Dark Witch Music Episode: Rudymical is a rhythm game based on the Dark Witch series, which was a 2D sidescroller for the Nintendo 3DS. The game retains the sprites and the music from the 3DS titles, but has completely ditched the sidescrolling action for a rhythm game instead. Honestly, I didn’t have a lot of expectations when I picked this game up, and it ended up for the most part being fairly under-average.
The most glaring problem for this game is its lack of content. You start off with only eight songs, and can unlock five more for a total of thirteen songs in the game (though they do not ever tell you that you can unlock more until you just complete the eight songs). Thirteen songs are ridiculously low for a rhythm game, and though they do have four difficulties per song, this still doesn’t make it nearly viable. Though I understand this is a limitation based upon the fact that the original games were not rhythm games, and also that the game isn’t the most expensive (especially for a Switch game) it’s pretty hard to get enough playtime out of it. The songs themselves aren’t necessarily bad, but I didn’t think they were anything special either – just rather generic video game music.
Though the art has some effort put into it, the general layout of the actual gameplay isn’t exactly eye-catching. The sprites are definitely suitable for the kind of 2D sidescroller that the game was originally, but it overall just doesn’t translate smoothly to the rhythm game. That being said, the plot of the game that you can unlock by completing songs does feature some pretty good art (though I am biased towards anime/manga art styles), though it does seem just like a condensed version of the plot from its origin game.
The gameplay is fairly simple – the “bosses” you face throw different coloured balls or “attacks” at you, in rhythm with the song, and your job is to deplete the bosses HP bar by successfully breaking the balls or avoiding attacks by pressing the right button at the right time. If you miss a ball or an attack hits you, your own HP bar depletes, and your goal is to essentially to deplete the enemy HP bar before yours does. This system doesn’t really make complete sense though as, as it is with most rhythm games, the real aim is to time every hit perfectly without missing a single one. The fact you “damage” the enemy by purely defending does feel unsatisfying, but overall, the gameplay doesn’t fail to be “fun”. It is enjoyable, and good for passing the time, and ends up being really challenging (especially when you unlock the Lunatic difficulties). I do think that enjoying the gameplay may be entirely down to your personal feelings on rhythm games in general though, so if you do not enjoy rhythm games, I really strongly doubt this will be the one that would help you get into the genre.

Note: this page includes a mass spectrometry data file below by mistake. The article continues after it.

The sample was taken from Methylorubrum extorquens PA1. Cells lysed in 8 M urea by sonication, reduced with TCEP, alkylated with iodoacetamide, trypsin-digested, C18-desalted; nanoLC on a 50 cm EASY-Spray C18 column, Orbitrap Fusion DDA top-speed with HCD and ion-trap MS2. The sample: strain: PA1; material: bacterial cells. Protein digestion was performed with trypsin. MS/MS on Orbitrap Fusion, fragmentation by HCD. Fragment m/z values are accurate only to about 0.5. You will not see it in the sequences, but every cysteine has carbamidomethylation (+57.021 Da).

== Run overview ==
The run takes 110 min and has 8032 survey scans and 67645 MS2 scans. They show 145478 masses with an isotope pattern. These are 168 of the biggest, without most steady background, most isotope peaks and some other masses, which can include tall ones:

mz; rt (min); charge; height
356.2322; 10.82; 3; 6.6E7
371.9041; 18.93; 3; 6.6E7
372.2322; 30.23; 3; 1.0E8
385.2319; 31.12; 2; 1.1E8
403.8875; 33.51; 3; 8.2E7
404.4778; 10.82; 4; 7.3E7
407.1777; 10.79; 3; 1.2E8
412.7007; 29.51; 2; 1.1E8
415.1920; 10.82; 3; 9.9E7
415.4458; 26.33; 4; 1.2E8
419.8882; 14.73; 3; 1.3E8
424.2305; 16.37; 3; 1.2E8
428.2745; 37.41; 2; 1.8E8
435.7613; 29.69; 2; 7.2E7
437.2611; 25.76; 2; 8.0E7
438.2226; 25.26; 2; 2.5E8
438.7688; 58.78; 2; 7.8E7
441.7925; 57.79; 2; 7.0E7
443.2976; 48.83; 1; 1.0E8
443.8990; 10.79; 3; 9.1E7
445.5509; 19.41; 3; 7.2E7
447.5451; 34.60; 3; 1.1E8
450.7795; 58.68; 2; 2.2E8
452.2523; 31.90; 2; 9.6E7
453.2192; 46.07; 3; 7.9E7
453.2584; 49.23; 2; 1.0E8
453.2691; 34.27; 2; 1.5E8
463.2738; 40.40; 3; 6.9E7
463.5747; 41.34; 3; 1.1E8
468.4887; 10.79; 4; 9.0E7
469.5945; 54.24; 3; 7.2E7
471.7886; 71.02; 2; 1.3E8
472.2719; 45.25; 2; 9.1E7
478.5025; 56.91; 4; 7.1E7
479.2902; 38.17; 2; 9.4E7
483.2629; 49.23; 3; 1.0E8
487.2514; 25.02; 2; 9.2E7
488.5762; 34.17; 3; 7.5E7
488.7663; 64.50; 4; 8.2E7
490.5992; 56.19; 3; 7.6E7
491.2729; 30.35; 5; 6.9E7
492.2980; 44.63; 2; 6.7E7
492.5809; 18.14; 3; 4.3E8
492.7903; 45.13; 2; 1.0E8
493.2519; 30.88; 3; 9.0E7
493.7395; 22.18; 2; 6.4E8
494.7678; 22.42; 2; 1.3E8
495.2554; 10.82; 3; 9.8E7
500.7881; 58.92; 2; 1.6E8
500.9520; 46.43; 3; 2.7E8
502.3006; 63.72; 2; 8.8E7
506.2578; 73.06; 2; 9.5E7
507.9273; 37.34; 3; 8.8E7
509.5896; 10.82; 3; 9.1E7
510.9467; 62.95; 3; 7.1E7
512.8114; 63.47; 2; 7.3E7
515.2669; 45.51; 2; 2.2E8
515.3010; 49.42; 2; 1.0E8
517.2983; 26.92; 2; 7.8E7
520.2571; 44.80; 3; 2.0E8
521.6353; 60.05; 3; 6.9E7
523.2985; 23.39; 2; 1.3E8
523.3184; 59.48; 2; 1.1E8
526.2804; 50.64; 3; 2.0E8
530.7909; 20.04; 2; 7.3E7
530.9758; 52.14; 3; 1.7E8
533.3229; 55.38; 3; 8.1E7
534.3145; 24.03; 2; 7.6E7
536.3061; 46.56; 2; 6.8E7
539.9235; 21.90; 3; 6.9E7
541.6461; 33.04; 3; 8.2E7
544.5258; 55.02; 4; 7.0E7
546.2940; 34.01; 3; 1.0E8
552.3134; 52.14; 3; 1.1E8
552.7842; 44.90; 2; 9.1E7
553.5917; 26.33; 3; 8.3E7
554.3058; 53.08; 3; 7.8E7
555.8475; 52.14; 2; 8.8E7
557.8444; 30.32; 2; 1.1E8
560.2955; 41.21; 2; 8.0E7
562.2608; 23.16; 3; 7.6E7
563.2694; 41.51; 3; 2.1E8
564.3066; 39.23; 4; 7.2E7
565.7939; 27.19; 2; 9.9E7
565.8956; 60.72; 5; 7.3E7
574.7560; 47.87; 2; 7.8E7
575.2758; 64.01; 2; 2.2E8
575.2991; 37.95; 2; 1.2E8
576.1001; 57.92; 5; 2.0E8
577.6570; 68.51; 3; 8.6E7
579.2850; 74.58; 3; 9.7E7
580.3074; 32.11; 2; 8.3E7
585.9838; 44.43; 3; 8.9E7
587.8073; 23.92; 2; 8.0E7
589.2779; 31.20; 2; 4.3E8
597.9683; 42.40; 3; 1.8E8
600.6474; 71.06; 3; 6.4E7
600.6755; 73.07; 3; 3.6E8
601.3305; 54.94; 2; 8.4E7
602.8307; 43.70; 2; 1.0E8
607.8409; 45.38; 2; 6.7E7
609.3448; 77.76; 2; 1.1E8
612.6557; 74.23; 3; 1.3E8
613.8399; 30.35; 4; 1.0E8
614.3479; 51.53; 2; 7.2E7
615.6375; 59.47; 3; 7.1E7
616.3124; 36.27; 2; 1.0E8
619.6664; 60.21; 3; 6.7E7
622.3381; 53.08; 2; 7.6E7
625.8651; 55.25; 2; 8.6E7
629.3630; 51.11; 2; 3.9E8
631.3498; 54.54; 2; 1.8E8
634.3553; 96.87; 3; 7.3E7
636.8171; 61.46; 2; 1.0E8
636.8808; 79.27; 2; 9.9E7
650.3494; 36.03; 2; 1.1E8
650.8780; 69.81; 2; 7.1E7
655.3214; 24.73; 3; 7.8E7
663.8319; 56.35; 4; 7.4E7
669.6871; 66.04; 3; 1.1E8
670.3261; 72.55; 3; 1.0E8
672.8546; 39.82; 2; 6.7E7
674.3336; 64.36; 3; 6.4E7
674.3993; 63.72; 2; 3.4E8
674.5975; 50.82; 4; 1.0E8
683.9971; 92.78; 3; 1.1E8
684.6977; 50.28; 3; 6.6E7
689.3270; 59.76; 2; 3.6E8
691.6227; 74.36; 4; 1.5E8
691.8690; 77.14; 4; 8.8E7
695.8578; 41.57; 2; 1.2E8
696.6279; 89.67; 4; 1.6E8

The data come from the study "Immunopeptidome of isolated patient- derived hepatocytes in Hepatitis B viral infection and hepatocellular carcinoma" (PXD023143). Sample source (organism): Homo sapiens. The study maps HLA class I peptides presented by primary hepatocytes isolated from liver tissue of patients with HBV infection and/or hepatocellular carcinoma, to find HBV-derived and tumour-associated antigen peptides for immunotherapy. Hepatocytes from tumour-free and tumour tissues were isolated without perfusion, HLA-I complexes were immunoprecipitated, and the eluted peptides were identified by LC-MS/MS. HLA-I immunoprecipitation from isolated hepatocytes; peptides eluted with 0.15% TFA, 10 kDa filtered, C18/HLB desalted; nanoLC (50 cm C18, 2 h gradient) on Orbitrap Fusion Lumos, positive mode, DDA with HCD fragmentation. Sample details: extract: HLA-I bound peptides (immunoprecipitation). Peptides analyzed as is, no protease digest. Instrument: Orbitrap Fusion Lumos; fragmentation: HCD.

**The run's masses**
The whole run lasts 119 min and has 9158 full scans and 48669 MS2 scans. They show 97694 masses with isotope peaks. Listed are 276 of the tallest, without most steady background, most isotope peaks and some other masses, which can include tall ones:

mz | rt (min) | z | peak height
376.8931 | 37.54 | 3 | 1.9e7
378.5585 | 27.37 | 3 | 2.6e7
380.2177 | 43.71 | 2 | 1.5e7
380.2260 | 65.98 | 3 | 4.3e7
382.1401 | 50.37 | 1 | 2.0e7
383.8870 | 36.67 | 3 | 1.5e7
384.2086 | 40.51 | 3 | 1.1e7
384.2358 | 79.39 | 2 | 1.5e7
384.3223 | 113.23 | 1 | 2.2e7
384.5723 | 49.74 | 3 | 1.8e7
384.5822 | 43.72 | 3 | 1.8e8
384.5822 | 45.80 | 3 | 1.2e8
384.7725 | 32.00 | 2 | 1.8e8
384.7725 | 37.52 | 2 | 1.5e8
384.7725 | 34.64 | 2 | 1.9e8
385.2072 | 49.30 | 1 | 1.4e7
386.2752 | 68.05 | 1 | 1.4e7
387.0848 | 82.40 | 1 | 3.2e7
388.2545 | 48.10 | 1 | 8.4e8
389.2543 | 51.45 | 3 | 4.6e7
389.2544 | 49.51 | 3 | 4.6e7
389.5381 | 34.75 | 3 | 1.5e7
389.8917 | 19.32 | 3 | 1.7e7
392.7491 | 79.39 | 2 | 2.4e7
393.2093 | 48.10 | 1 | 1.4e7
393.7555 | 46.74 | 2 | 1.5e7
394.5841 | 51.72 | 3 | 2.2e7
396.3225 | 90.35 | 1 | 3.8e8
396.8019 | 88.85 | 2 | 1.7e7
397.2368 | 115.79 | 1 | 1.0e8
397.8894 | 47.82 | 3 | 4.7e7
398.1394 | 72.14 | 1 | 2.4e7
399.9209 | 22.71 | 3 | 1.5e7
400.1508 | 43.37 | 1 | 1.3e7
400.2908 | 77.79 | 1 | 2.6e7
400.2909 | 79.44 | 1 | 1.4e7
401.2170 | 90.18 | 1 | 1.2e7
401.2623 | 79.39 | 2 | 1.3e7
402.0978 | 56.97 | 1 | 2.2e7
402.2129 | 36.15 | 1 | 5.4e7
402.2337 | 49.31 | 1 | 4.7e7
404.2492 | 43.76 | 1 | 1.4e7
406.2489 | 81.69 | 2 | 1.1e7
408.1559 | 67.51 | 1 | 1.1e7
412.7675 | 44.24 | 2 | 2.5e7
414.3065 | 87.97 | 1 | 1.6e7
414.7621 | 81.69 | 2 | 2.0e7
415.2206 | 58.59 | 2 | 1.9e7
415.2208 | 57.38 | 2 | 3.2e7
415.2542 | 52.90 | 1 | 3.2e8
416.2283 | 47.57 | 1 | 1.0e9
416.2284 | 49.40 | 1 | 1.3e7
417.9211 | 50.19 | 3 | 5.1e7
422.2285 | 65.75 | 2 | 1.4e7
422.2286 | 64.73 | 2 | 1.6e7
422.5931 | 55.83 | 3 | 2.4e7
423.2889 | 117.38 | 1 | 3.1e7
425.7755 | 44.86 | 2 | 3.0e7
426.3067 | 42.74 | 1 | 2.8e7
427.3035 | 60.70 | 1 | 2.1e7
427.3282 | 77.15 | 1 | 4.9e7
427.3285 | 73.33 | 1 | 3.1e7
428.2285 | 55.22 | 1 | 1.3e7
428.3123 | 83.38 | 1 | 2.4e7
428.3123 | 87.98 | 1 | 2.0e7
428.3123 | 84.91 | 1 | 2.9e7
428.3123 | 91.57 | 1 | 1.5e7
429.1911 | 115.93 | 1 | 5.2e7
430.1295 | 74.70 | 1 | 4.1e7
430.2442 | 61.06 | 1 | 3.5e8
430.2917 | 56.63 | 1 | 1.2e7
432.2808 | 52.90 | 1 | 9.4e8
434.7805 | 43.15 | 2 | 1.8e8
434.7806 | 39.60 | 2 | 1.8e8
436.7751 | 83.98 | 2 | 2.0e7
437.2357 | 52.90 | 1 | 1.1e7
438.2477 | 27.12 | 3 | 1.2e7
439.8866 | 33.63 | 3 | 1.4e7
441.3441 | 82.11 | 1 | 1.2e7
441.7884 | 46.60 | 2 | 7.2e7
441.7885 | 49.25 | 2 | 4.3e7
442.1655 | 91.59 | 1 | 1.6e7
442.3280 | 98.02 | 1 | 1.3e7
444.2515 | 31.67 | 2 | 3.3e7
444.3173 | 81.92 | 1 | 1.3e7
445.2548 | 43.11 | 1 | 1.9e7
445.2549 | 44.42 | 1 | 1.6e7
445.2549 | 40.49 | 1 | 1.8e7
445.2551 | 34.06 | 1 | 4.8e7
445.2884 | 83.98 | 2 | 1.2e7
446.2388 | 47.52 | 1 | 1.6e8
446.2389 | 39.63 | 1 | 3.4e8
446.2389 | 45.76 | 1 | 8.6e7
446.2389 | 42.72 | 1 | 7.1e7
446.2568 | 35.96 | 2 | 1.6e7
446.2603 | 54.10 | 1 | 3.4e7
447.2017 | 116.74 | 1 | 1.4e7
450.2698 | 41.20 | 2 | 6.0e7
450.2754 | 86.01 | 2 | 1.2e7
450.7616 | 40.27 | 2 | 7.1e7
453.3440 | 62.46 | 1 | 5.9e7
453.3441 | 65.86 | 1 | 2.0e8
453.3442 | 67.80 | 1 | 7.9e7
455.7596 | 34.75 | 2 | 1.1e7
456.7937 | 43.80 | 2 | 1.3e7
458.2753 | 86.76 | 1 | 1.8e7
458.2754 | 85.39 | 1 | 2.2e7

Through the gameplay, you collect gems called “Syega”, and by collecting them you unlock different characters for you to play with. You get one every time you score an “A” or above – which you need to score 800,000 points (80% of the max) for. The problems with this are that firstly, the character you are playing with doesn’t actually change anything. Although I’m not about to argue that cosmetic purchases are completely useless, it does make the unlock system fairly underwhelming and pointless. The larger problem with the unlock system is that you don’t actually need to spend them to buy characters, and rather characters are unlocked depending on how many you have. This does seem awkward to me, as the player doesn’t really have any control over which cosmetic items to actually unlock and considering they actually do not have any benefits, it doesn’t seem like it’s necessary to have these restrictions on them.
Overall, the game isn’t brilliant, and doesn’t do anything special that any other rhythm game wouldn’t provide. There are free rhythm games on your phone that are far more polished than this game is. The game did feel like it had potential but just fell short on so many levels, and the lack of actual music in a rhythm game is a pretty glaring problem. However, if you are really into rhythm games and want to have more to play on the Switch, I definitely wouldn’t say you shouldn’t buy it. However, with some rhythm games, such as VOEZ for the Switch, they are well done to the point where people who don’t enjoy rhythm games will still have a lot of fun playing it. Unfortunately, with Dark Witch Music Episode: Rudymical, this is not the case, and unless you just tend to enjoy all games within that genre, I doubt you’d like it.
REVIEW CODE: A complimentary Nintendo Switch code was provided to Bonus Stage for this review. Please send all review code enquiries to email@example.com.